All that could change, of course, but rumors and speculation dating back to last year say that T.J. wants to be paid like a No. 1 receiver (and that the Bengals are balking at spending that kind of coin on a guy who will turn 32 early in the 2009 season), and that Houshmandzadeh would like to sign with a West Coast team, so as to be closer to his family. Ultimately, two factors will have a big impact on his fate in Cincinnati: how the new, young wideouts fare this season, and what happens with Chad.
Johnson isn’t a free agent in ’09, but I believe he’ll be allowed to seek a trade next year as part of a backstage deal with the team. Chad will come in, play, and keep his yap shut in exchange for that promise. It won’t make for back-slapping camaraderie, but it will prevent him from becoming Ocho Disrupto.
If the rookie WRs show promise in 2008, both Chad and T.J. will likely be moving on. But if the kids struggle, the team will have to think hard about franchising Houshmandzadeh. The WR tag is $7.8 million this season. It will probably rise a bit in 2009, but still wouldn’t be onerous. Were the Bengals to sign T.J. to an extension, it would cost them that, if not more, just in guaranteed coin and first-year salary.
Deltha O’Neal is a lock to leave. Acquired from Denver in a draft day trade in 2004, O’Neal had a banner year in 2005, setting a Bengals single-season interception record with 10 picks. He thought that performance merited a new, bigger contract. The Bengals didn’t. And so O’Neal is skipping the voluntary program for the second straight year in protest. Add in the facts that the Bengals have taken two first-round corners in the past three drafts, and that Deltha will turn 32 soon after the end of the 2008 season, and the stage is set for a mutual lack of interest between the team and O’Neal.
John Thornton, an ex-Titan signed in 2003, came in with a reputation similar to that of this year’s arrival from Tennessee, DE Antwan Odom: a young up-and-coming player on the verge of breaking out. Unfortunately, Thornton never quite broke out. A steady-eddie player with good production, he’s nonetheless undersized and is all too often blown off the line by bigger offensive linemen. Some of his struggles can be laid at the feet of the Bengals, who have never done much to put top-tier talent next to him, choosing instead to sign aging, ineffective vets like Sam Adams or day two picks like Matthais Askew. As with the wide receivers, the twin DTs taken in April, Pat Sims and Jason Shirley, point to a team looking at moving on. However, the Bengals seem to value Thornton’s leadership, and John may be willing to return at a reduced price after his current contract expires following the 2008 season.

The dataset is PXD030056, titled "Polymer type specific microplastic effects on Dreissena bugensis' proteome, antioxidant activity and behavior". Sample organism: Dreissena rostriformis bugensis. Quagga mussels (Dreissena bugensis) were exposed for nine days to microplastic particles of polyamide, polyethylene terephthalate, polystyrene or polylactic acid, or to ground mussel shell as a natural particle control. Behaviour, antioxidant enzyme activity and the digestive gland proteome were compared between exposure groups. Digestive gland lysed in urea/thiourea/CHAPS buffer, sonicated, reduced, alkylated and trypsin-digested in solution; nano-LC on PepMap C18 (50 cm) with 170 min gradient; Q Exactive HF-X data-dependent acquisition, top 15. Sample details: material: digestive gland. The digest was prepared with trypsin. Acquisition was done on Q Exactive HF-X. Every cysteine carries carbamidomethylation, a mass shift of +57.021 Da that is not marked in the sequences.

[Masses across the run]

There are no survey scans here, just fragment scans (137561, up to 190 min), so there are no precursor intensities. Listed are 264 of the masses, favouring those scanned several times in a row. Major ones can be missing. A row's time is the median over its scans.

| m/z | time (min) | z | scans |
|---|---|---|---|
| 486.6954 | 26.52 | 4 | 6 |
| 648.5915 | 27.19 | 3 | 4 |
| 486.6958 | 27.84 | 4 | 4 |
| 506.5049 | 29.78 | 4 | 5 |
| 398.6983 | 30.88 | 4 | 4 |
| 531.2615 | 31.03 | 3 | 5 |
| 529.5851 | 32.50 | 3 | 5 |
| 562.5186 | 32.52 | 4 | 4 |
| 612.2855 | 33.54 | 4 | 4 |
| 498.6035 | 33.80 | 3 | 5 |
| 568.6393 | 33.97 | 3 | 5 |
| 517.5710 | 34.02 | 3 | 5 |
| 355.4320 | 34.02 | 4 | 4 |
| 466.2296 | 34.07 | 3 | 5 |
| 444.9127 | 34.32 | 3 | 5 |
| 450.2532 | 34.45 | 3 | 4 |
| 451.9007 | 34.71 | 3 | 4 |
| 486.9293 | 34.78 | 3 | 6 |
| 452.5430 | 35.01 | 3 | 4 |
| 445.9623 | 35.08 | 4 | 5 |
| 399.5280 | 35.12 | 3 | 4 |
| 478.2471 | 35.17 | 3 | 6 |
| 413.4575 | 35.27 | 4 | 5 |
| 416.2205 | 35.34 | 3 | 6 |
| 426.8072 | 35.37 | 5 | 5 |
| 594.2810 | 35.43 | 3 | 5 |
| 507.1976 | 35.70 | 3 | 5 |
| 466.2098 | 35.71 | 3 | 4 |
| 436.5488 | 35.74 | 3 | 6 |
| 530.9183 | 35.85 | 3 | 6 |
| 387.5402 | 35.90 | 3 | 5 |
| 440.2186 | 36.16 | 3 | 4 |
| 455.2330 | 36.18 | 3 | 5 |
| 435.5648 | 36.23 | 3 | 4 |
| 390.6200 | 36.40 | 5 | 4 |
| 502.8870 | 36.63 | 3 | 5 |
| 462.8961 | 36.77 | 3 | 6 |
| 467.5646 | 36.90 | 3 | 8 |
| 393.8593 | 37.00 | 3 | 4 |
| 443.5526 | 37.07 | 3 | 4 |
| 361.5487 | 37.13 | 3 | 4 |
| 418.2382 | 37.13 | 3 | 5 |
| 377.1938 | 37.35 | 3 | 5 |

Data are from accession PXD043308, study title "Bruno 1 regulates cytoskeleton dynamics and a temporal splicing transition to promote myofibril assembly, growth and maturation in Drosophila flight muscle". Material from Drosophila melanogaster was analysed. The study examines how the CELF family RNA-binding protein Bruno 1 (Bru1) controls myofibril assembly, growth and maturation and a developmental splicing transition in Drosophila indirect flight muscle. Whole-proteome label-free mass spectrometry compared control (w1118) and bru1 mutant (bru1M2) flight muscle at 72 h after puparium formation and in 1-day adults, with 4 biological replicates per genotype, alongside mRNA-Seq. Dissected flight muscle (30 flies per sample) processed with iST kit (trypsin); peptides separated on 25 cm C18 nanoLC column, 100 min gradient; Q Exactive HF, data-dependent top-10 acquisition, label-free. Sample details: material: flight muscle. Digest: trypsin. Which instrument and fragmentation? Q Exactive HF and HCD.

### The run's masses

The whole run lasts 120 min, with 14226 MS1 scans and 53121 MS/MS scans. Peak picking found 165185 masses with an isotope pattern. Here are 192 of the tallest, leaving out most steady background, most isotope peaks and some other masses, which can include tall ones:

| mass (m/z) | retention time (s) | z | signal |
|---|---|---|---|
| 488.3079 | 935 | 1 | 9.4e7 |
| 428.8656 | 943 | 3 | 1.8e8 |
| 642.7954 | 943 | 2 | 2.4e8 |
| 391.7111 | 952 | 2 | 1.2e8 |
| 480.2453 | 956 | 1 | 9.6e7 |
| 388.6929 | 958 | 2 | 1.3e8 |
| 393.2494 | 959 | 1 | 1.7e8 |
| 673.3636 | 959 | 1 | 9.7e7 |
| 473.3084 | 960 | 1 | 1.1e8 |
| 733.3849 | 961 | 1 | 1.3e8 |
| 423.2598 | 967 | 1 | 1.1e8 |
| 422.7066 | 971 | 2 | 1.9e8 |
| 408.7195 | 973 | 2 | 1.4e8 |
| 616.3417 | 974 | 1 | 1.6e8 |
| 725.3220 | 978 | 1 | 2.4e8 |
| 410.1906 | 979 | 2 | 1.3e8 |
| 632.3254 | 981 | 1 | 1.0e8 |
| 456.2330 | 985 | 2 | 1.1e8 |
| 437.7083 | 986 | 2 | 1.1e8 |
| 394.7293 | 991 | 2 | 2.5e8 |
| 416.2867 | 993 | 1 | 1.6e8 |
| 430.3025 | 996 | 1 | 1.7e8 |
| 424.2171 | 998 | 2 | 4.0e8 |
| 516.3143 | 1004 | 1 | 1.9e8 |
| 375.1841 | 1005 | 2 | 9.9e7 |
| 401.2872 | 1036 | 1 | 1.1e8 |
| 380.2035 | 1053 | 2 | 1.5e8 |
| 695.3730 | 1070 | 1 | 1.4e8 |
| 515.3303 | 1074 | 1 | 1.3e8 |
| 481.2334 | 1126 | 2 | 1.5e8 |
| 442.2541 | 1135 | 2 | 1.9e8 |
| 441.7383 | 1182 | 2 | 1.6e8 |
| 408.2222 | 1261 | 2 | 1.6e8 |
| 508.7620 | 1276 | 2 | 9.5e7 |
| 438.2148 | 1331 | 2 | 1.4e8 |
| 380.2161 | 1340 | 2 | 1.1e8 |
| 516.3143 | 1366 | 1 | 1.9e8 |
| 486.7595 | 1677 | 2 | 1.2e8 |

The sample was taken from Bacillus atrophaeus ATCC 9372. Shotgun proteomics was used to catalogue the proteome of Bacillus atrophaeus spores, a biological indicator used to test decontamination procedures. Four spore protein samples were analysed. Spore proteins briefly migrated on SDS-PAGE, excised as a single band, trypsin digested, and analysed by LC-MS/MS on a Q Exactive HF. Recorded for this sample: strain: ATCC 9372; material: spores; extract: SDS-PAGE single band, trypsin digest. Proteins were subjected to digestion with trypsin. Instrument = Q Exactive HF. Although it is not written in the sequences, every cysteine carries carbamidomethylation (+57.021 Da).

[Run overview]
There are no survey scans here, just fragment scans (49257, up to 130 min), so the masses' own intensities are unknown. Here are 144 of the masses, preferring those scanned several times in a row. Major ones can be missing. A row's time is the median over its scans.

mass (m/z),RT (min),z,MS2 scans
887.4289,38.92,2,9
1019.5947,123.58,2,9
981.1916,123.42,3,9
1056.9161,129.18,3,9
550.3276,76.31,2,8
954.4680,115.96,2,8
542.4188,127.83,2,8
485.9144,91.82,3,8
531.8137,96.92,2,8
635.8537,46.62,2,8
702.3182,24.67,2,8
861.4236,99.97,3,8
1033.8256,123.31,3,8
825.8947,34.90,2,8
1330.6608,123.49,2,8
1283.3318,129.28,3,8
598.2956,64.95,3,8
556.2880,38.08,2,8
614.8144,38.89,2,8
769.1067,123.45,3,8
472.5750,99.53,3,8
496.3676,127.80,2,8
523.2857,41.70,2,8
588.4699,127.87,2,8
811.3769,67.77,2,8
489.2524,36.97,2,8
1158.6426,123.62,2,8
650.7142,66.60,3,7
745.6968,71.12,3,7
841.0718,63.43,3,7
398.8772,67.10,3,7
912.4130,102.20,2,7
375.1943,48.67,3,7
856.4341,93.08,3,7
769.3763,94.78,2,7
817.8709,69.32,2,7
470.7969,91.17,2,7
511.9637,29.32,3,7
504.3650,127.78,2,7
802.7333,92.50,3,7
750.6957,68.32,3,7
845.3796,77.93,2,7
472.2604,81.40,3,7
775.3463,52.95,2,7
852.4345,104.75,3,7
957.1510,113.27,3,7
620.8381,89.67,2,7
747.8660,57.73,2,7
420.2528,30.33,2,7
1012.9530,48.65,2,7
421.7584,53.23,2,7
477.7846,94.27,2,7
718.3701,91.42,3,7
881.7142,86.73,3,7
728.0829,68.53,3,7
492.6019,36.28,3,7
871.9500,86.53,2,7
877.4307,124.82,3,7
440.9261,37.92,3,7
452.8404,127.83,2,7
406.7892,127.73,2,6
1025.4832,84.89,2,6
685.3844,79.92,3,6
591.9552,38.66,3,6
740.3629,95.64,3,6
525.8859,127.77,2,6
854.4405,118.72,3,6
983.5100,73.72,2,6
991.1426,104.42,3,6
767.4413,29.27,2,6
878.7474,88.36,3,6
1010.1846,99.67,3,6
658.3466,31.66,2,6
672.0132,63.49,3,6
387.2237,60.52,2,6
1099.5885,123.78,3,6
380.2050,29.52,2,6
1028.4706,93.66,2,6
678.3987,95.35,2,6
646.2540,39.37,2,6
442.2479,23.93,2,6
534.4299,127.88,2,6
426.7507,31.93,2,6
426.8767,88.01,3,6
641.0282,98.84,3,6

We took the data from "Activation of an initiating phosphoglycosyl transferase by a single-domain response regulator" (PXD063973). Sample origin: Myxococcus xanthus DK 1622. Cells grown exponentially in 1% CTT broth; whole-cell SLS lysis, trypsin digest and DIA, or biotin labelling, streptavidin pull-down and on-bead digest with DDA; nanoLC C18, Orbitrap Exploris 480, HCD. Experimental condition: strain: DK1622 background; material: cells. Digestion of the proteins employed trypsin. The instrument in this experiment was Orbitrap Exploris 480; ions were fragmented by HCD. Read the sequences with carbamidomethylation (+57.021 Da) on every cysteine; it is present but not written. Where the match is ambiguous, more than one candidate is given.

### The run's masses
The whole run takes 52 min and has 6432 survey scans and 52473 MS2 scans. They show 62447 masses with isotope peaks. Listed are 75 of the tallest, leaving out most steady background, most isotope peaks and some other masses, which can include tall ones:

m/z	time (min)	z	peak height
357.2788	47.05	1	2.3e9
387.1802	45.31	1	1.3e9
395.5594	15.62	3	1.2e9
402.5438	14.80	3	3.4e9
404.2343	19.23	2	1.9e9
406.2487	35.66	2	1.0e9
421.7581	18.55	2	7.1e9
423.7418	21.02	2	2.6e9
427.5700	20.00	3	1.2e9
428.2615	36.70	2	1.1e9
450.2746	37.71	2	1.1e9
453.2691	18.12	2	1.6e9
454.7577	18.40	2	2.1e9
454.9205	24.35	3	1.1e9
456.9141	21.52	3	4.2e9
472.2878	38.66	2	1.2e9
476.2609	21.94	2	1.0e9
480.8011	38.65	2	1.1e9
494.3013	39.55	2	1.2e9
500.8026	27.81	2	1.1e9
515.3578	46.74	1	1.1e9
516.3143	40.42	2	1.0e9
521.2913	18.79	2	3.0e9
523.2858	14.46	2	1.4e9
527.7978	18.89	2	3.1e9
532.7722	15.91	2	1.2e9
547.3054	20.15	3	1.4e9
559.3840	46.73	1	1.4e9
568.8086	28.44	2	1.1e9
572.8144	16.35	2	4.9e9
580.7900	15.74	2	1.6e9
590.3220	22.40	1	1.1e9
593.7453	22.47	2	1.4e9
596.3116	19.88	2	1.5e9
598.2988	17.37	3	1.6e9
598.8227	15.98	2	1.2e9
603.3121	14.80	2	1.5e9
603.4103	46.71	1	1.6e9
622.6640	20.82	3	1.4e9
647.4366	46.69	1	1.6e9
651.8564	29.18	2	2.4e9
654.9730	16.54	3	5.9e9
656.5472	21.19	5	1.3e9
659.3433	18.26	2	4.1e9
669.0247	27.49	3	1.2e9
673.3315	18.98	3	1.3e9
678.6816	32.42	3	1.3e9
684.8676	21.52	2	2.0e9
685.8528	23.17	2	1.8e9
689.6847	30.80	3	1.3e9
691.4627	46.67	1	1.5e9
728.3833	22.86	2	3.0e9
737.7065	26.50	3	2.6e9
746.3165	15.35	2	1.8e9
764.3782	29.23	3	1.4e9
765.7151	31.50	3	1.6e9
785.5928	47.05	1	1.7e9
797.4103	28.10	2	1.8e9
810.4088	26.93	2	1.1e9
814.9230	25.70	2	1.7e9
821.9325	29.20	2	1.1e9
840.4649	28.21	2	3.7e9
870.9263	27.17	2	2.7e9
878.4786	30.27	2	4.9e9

Willie Anderson, the heart of the offensive line, is simply running out of time. The 13-year veteran has battled injury the last two seasons, and in particular an injury to his foot has been described as a permanent condition. Rumors have circulated on Cincinnati sports talk radio that he could even retire this year, and Anderson has been absent from the team’s offseason activities so far. Were he to retire either this year or next — and it says here that he will — the chances of Stacy Andrews seeing that Brink’s truck go up.